I'm a librarian, and completely relate to this! People often expect us to do things beyond our normal duties, and sometimes I am happy to oblige - like for a particular patron with intellectual disabilities, who'd ask us to print articles or pictures on his favorite topics. We did have to limit him eventually, to THREE requests per day, since he started taking advantage. I also had an elderly patron for a while who'd come in with junk mail, and ask me to research these companies to see if they were legit. Most of them were not, but rather the types of scams that preyed on the elderly, so I was very happy to assist/advise him.

I only firmly draw the line on tax or legal advice, since we're literally not allowed to help with those things. Doing so would put us at risk of litigation, if our answers were somehow incorrect. For example, if a patron asks "what IRS form should I file for independent contract work," I will apologize and refer them to a (usually free) tax professional. But if you asked where to find "Form 1044," I'd be happy to locate and help you print one.

P.S. Generally speaking, the nicer you are to us, the nicer we are to you. If you want to see how UNhelpful a librarian can be, just tell us you pay our salary... nothing ticks off a public employee faster than that, and we're under no obligation to be NICE. Civil, yes, but I won't go "above and beyond" for jerks. And if someone's truly belligerent, I have no problem with kicking them out.

Last edited by gizmo980; 09-26-2017 at 05:39 PM..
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Old 09-26-2017, 06:01 PM
 
609 posts, read 187,023 times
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My employer hired someone who seemed to be functionally illiterate. She must have been coached within an inch of her life, to make it through the interview. But once hired it became pretty obvious that she couldn't read beyond a very rudimentary level. Like most, she was pretty defensive about it and didn't stay in the job long.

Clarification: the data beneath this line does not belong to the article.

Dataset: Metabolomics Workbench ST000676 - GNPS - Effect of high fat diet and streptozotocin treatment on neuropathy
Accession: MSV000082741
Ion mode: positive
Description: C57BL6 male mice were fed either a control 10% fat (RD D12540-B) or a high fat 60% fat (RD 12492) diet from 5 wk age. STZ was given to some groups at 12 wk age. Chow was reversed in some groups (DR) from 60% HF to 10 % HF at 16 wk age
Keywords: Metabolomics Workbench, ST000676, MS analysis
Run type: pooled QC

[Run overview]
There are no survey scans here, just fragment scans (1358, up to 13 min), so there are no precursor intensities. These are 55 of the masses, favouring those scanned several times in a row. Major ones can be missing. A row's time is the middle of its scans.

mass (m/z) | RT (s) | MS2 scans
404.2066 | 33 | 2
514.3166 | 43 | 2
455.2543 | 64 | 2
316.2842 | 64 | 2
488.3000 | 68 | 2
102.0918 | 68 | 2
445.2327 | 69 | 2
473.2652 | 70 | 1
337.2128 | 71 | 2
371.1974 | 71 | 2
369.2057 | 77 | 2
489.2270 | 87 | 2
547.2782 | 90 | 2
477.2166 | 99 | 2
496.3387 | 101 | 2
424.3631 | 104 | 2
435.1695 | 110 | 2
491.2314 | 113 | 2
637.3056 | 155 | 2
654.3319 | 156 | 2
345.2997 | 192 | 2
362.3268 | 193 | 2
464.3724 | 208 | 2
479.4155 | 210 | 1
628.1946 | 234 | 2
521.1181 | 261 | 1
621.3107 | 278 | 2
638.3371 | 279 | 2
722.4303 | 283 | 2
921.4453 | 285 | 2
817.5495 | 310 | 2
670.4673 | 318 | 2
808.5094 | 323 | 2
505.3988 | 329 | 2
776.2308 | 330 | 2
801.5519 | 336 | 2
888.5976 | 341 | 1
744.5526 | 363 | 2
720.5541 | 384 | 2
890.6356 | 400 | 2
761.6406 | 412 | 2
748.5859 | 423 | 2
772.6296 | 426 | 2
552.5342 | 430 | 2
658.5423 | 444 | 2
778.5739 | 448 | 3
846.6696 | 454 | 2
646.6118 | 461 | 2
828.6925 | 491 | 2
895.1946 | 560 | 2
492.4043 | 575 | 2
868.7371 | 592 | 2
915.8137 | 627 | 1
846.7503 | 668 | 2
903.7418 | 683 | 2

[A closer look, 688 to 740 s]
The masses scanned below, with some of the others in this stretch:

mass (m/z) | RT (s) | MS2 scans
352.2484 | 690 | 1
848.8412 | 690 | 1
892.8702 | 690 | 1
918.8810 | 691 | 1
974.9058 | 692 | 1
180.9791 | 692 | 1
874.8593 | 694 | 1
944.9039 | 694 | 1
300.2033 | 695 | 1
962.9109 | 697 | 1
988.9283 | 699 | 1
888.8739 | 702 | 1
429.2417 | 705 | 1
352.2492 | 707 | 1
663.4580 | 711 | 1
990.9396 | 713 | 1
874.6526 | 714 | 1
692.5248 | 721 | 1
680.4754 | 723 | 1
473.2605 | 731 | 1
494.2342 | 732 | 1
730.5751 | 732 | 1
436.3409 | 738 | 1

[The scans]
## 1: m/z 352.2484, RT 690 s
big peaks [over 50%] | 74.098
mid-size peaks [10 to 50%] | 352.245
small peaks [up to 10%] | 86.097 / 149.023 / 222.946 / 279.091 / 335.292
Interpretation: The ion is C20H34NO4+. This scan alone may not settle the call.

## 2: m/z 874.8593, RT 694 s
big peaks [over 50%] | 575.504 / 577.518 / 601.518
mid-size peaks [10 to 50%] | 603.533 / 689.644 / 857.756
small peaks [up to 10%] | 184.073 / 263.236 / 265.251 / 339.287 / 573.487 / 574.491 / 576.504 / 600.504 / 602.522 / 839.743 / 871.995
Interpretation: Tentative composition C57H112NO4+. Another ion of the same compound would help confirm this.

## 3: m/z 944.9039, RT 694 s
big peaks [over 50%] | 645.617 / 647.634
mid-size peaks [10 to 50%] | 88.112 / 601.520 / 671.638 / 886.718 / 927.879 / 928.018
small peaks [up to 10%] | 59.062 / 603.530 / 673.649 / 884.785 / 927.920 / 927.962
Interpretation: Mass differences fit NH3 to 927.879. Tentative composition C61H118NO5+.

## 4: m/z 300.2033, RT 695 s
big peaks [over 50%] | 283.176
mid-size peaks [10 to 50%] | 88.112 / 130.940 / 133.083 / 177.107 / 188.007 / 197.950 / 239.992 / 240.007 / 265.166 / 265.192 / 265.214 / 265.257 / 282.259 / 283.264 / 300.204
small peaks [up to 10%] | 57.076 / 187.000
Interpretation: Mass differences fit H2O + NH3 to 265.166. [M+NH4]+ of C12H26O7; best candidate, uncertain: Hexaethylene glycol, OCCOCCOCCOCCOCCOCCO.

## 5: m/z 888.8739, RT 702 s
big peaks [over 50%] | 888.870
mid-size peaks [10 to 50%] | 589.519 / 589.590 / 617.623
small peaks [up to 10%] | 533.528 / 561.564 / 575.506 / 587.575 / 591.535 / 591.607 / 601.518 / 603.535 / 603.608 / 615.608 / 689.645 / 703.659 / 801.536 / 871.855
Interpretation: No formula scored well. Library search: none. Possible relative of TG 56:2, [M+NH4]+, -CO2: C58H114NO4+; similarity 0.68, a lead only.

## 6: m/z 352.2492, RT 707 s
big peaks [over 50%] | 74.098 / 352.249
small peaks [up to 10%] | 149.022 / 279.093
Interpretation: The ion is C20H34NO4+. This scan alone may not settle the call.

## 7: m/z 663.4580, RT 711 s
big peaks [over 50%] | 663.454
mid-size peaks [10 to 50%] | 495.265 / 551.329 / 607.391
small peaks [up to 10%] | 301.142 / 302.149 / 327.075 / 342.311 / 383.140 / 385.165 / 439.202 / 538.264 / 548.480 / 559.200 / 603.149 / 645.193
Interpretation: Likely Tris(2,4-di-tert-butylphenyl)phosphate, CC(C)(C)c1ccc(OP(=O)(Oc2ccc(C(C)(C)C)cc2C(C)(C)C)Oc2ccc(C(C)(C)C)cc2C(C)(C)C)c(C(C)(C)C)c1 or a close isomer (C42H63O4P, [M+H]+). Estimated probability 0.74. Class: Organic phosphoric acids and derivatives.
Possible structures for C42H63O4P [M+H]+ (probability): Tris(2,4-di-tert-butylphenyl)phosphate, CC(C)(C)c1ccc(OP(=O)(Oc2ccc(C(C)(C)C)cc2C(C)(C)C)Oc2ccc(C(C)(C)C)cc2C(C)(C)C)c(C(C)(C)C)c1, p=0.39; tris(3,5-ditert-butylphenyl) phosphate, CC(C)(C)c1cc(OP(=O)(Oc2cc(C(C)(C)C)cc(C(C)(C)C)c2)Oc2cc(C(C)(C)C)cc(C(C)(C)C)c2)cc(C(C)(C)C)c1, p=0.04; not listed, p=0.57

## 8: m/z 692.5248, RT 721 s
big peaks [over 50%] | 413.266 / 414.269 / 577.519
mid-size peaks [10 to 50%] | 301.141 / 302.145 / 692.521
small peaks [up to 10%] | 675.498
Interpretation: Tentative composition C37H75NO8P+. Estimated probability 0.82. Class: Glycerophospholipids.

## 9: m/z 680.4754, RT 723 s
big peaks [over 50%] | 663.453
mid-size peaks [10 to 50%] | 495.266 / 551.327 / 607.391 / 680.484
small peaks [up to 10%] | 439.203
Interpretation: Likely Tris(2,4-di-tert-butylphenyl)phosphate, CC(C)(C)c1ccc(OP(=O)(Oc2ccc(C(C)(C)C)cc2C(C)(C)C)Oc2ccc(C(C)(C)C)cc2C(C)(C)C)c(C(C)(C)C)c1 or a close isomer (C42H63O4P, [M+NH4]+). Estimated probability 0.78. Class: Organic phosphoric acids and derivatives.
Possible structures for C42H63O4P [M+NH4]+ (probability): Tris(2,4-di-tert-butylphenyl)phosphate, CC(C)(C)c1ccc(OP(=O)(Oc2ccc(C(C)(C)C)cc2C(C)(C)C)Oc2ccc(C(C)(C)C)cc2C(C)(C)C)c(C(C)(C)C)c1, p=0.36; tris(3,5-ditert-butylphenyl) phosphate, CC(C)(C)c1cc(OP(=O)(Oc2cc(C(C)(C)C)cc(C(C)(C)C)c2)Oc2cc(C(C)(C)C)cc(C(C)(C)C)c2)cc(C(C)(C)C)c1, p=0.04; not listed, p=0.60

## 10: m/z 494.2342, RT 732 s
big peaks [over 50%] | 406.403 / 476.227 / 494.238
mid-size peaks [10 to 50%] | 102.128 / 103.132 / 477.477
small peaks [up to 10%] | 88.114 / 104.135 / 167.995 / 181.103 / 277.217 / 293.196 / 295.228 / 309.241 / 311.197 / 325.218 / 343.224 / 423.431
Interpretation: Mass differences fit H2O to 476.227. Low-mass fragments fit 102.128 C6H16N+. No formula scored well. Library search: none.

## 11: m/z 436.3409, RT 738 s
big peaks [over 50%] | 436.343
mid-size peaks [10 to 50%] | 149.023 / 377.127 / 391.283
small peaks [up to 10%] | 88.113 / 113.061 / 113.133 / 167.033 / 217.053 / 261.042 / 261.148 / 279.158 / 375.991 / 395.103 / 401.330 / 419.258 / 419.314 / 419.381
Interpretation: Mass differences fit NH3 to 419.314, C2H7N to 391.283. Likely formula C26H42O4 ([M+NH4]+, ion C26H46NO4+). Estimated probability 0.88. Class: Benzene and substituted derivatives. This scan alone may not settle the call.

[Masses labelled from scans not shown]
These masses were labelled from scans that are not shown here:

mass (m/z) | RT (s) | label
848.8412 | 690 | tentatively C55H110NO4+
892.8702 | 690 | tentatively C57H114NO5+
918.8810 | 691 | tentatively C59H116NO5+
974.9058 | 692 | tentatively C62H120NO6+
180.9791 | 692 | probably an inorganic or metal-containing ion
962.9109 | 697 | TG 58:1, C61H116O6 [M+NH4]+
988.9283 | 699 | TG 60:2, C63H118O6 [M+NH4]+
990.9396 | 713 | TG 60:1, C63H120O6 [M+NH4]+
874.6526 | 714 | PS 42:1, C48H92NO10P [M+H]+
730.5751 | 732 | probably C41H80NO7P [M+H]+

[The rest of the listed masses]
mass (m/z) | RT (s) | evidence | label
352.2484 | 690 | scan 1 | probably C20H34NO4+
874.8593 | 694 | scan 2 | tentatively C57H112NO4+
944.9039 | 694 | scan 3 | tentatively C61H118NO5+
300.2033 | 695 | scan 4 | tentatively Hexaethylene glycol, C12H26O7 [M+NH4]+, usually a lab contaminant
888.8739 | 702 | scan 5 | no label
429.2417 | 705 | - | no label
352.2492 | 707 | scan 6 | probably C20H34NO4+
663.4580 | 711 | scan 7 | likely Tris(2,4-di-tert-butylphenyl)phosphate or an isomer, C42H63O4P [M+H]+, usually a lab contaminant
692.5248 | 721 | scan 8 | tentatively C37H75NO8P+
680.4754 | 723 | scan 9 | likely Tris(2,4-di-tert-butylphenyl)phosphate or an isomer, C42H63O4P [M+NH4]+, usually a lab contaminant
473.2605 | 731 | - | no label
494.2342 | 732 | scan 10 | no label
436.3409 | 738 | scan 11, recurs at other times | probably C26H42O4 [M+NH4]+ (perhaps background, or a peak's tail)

If you read the originally linked article, the statistic of '14% are illiterate', they mean functionally illiterate...not completely illiterate. Meaning they know a few basic words by sight (usually 3-letter words like cat and hat) but they haven't grasped the skill of spelling things out or deducing a word through context. So their vocabulary never grows beyond the few words they learned by sight/shape. Such a person could probably identify navigate their hometown without actually 'reading' the signs just because they've been around long enough to know what the sign means even if they can't read the word.

But for the most part if you want to know where all the illiterate people are, go look in your nearest prison. As that article points out, close to 90% of the prison population is illiterate.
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Old 09-26-2017, 08:44 PM
 
Location: Jacksonville, FL
5,482 posts, read 6,554,095 times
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Quote:
Originally Posted by GoodHombre View Post
It's said that 14% U.S adults can't read. STATS | Illiteracy Statistics and Demographics

But personally I don't even know even a single person who cannot read. If you speak English, it should be really easy to learn how to read.

Have you ever met someone who can't read? to what extent? I'm just curious.
Recently? Not that I know of. Frankly, I couldn't tell you if every single person I know can actually read as I don't give them reading tests. Thirty years ago, though, I knew quite a few who either couldn't read at all or could only read at a very basic second- or third-grade level.

I think it's less common to be illiterate now, but still not impossible if you get into areas like the one where I grew up, which was a town of 200 +/- people. The population sign said 212, I believe, but I knew everyone in town and I didn't know 200 people so I'm pretty sure they lied. In rural areas like that, working the family farm is a lot more important than learning to read. Not a great situation, but it is the reality. It's also why I'm not raising my children though, even though I absolutely loved the area.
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Old 09-27-2017, 09:20 AM
 
Location: The analog world
12,410 posts, read 6,953,305 times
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Yes. An elderly relative of mine was functionally illiterate until his forties. He had an undiagnosed learning disability in childhood. He still struggles, but after many years of patient tutoring by his wife and other family members, he can now read and write.